Oliver Ford Davies
Though regarded by some as an old warhorse of a play, Saint Joan may well be Shaws finest achievement. As well as his usual witty and thought-provoking discussion of complex ideas, there is an uncharacteristic poignancy surrounding the protagonist which takes the play beyond the cerebral. And Marianne Elliotts visually rich and animated production breathes new life into Shaws wordy masterpiece so that its essential humanity shines through.
The story of Joan, a simple young peasant girl from Domremy, leading the French army to victory against the English at Orleans during the Hundred Years War, and then later being burnt as a witch, is well known. But Shaw explores the intricacies behind the historical events with irreverent and perceptive humour, bringing alive the conflict of interests and personalities. And with such an emotionally intense central performance from Anne-Marie Duff, the work also takes on a tragic dimension.
This is certainly not a talking heads show. That is made clear right from the start with a five-minute speechless prologue, as the cast emerge from the shadows of the surrounding blasted trees and slowly take one chair from a huge pile of chairs and sit either side of a raised platform on top of the Oliviers revolving stage, in Rae Smiths striking design. This anticipates the ending when the court tries Joan for witchcraft and heresy, with the chairs forming her pyre as she is burnt at the stake. All are complicit in her death.
This is Shaw performed as physical theatre, with ritualized choreography and stylized action sequences, without undermining the intellectual content of the work. The lifting of the siege of Orleans is a tour de force, with tilted platform used to dynamic effect and the cast beating rhythmically on corrugated iron walls, while the trial scene is awash with movement after Joan emerges hooded and shackled from below stage to face her persecutors, and her martyrdom is staged with emblematic beauty. Jocelyn Pooks evocative, Celtic-style music contributes much to the atmosphere too.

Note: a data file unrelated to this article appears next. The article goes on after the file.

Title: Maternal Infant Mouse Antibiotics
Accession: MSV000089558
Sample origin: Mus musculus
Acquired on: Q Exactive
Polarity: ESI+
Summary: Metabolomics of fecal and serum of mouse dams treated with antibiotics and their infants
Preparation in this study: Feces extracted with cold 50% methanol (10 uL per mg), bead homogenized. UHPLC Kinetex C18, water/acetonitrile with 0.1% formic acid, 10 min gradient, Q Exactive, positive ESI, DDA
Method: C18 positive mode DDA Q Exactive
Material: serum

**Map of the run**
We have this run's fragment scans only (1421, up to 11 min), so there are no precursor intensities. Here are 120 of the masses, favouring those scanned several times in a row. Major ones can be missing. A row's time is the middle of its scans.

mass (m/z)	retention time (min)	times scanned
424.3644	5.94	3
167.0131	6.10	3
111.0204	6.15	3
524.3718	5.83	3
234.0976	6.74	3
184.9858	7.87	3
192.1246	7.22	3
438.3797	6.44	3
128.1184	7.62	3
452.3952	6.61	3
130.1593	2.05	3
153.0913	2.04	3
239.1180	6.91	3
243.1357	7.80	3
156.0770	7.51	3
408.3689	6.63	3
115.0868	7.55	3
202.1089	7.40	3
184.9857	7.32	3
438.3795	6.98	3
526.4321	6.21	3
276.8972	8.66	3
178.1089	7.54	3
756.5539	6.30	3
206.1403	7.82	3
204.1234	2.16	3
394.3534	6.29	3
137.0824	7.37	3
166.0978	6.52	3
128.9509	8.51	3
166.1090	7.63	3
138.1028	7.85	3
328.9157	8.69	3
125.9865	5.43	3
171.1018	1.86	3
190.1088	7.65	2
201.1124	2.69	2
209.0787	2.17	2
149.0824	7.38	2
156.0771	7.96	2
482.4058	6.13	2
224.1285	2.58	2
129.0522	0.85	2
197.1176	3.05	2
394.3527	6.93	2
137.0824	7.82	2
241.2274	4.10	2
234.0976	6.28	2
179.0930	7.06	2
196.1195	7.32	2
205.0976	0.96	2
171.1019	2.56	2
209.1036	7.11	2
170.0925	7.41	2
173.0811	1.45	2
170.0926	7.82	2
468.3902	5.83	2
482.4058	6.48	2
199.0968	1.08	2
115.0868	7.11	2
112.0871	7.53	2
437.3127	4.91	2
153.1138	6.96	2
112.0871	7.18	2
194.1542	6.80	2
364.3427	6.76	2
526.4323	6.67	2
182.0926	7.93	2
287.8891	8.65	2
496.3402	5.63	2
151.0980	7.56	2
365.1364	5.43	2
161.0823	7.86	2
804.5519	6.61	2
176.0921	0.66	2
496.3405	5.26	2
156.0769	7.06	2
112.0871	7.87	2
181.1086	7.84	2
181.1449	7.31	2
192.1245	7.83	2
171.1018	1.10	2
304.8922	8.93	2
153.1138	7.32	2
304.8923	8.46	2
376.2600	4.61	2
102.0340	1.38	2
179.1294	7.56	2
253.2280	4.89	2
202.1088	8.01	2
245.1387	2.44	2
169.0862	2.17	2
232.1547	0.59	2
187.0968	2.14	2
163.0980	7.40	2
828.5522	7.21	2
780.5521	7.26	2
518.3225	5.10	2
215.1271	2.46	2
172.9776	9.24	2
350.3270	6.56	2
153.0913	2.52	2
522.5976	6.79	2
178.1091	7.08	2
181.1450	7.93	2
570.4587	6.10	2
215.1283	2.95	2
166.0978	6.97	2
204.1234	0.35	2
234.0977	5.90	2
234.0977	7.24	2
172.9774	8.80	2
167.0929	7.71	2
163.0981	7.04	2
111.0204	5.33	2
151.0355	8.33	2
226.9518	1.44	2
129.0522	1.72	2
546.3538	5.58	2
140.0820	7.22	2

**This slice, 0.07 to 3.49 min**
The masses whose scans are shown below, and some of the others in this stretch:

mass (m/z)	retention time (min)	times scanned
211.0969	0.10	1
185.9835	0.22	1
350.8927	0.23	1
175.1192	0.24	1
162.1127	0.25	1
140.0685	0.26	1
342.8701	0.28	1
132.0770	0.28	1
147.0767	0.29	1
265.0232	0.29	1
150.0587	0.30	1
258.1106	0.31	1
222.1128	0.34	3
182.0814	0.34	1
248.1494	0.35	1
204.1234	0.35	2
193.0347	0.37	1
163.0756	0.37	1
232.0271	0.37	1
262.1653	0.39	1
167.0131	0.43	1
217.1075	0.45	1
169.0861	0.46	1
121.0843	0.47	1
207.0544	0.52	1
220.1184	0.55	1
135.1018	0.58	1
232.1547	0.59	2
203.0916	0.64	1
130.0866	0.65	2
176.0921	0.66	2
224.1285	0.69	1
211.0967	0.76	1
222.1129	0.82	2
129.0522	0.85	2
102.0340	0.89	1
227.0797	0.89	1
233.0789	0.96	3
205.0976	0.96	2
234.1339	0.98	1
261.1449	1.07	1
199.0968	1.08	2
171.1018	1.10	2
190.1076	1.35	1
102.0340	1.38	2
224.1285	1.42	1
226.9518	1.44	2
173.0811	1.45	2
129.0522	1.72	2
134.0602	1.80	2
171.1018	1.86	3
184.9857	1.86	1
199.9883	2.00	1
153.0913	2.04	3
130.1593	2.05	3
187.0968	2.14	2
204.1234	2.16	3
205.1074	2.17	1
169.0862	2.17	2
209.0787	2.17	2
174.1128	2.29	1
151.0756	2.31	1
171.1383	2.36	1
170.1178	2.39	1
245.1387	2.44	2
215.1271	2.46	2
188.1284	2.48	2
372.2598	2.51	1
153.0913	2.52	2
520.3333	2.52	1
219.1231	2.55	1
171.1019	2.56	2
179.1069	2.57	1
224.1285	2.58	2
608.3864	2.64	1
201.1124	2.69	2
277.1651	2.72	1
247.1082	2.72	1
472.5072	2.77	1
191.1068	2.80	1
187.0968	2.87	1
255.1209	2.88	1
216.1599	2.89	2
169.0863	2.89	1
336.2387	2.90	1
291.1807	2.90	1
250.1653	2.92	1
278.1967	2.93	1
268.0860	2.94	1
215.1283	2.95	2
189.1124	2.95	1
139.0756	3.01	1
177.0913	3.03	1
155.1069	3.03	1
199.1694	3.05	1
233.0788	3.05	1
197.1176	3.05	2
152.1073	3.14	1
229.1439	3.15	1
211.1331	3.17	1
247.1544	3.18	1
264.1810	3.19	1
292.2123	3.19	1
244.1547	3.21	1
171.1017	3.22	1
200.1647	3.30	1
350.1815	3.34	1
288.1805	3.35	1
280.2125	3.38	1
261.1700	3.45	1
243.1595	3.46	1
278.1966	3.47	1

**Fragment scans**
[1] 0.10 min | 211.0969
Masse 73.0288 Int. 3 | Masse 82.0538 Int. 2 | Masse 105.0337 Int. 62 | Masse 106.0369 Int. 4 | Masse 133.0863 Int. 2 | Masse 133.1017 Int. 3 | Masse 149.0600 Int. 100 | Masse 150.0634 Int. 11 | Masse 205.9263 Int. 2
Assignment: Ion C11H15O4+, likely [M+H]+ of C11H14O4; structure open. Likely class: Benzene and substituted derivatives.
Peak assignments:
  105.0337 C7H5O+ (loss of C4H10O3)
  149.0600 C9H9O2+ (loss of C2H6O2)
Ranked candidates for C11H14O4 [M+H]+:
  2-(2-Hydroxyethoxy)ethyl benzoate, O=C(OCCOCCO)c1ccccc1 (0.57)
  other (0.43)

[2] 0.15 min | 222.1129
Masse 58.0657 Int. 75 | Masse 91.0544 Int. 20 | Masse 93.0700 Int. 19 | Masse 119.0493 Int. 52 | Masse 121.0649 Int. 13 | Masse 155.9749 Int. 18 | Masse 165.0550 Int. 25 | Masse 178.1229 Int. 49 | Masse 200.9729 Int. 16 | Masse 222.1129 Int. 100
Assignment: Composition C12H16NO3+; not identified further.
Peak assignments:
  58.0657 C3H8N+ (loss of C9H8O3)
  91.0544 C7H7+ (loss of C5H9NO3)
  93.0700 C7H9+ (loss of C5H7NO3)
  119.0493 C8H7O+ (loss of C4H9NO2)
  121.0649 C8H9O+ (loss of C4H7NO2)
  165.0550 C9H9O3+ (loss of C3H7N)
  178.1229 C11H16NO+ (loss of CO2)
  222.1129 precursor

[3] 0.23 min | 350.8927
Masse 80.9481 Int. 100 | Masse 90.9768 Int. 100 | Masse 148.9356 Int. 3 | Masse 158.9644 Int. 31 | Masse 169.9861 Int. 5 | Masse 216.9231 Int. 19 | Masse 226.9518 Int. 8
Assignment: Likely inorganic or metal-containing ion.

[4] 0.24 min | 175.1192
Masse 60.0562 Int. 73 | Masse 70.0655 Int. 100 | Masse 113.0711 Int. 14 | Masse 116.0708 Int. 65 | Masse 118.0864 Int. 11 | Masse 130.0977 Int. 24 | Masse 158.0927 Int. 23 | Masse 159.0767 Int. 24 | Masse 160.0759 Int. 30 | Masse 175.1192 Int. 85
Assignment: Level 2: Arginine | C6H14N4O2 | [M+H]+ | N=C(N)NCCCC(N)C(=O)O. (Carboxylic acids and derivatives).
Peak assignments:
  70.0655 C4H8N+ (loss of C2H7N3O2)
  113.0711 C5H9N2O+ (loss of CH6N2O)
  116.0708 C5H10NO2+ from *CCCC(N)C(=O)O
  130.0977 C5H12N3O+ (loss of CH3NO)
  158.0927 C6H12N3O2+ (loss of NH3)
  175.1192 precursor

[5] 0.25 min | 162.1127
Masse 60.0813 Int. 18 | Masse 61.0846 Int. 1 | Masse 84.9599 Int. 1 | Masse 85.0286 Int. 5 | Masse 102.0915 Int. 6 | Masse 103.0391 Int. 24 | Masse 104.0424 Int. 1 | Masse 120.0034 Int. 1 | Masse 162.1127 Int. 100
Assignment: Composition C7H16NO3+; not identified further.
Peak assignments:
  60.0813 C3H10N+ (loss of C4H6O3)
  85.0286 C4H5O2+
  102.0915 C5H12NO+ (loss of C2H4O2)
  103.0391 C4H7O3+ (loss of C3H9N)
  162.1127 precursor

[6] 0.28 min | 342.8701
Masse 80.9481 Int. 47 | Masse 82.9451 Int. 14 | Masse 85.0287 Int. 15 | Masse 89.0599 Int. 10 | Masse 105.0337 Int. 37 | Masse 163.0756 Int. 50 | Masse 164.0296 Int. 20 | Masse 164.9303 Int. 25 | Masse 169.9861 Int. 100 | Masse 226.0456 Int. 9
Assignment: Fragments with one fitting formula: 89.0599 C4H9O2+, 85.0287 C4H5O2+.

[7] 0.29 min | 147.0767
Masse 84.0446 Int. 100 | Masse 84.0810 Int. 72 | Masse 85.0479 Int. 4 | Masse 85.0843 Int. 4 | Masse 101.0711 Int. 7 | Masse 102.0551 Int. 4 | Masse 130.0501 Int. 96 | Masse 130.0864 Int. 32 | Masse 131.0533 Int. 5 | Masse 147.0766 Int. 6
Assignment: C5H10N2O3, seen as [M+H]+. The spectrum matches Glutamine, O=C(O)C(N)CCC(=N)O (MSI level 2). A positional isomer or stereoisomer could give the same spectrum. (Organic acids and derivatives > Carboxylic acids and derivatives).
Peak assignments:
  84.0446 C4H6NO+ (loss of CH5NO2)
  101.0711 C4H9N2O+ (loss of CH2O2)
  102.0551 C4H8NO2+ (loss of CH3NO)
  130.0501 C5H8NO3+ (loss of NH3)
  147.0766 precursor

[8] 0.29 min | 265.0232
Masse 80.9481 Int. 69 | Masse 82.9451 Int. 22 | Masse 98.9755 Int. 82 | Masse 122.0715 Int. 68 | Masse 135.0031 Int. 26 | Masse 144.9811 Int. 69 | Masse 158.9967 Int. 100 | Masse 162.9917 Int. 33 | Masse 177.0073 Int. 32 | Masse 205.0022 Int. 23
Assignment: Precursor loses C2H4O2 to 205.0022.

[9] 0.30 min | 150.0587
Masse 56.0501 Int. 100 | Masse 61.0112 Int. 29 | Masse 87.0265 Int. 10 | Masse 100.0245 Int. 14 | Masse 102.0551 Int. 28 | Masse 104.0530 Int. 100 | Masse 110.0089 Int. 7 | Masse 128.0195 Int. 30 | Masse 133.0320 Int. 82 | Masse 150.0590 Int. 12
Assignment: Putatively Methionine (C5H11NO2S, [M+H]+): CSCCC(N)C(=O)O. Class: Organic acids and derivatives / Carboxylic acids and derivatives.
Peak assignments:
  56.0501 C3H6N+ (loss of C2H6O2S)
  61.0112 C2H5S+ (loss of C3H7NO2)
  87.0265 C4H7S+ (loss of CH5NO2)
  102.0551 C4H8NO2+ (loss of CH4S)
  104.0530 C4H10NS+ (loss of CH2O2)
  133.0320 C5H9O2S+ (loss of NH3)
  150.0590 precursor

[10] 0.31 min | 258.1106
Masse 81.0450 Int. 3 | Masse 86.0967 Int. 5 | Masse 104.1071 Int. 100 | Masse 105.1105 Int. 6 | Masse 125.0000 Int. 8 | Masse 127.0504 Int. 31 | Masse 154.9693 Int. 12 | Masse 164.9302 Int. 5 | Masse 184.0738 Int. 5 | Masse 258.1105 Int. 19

The mixture of medieval and modern dress works well, suggesting contemporary relevance without losing the historical context: Joan died in 1431 but was not canonized by the Roman Catholic Church until 1920, three years before the play was first performed and, Shaw suggests that such an uncompromisingly iconoclastic figure would still be regarded as a threat 500 years later by both the religious and secular establishment. The bishops abhorred Joans claim that the voices in her head gave her a hotline with God, with no ecclesiastical intermediary necessary, while the barons feared that her blatant disregard for the class system was inimical to their way of life.
Marianne Elliots persuasive interpretation reinforces this idea of Joan as a rebel against the status quo, who despite their differences were united in their desire to suppress her dangerous free spirit. Giving Joan an Irish accent reinforces the colonial theme, and she is presented as much as a freedom-fighter against an occupying force as a religious fanatic. Making the production end as it started, with Joan about to begin her quest, gives a strong cyclical impression that visionaries such as Joan will continue to be martyred by a world not ready for their message.
Anne-Marie Duffs mesmerizing performance shows us a multi-faceted and contradictory Joan: nave yet shrewd, both confident and vulnerable, brave in battle but afraid of torture, this is a very human saint who inspires as much pity as admiration.
Paul Ready gives a wickedly funny turn as the sulky teenage Dauphin, by turns cowardly and malicious. Angus Wright is an amusingly urbane Earl of Warwick, with an Anglo-Saxon phlegmatic approach to murder. Paterson Joseph also impresses as the Bishop of Beauvais who wants to save Joans soul by taking away her individuality, and. Oliver Ford Davies lends his accustomed air of authority to the equivocal Inquisitor who has become accustomed to burning its all over very soon.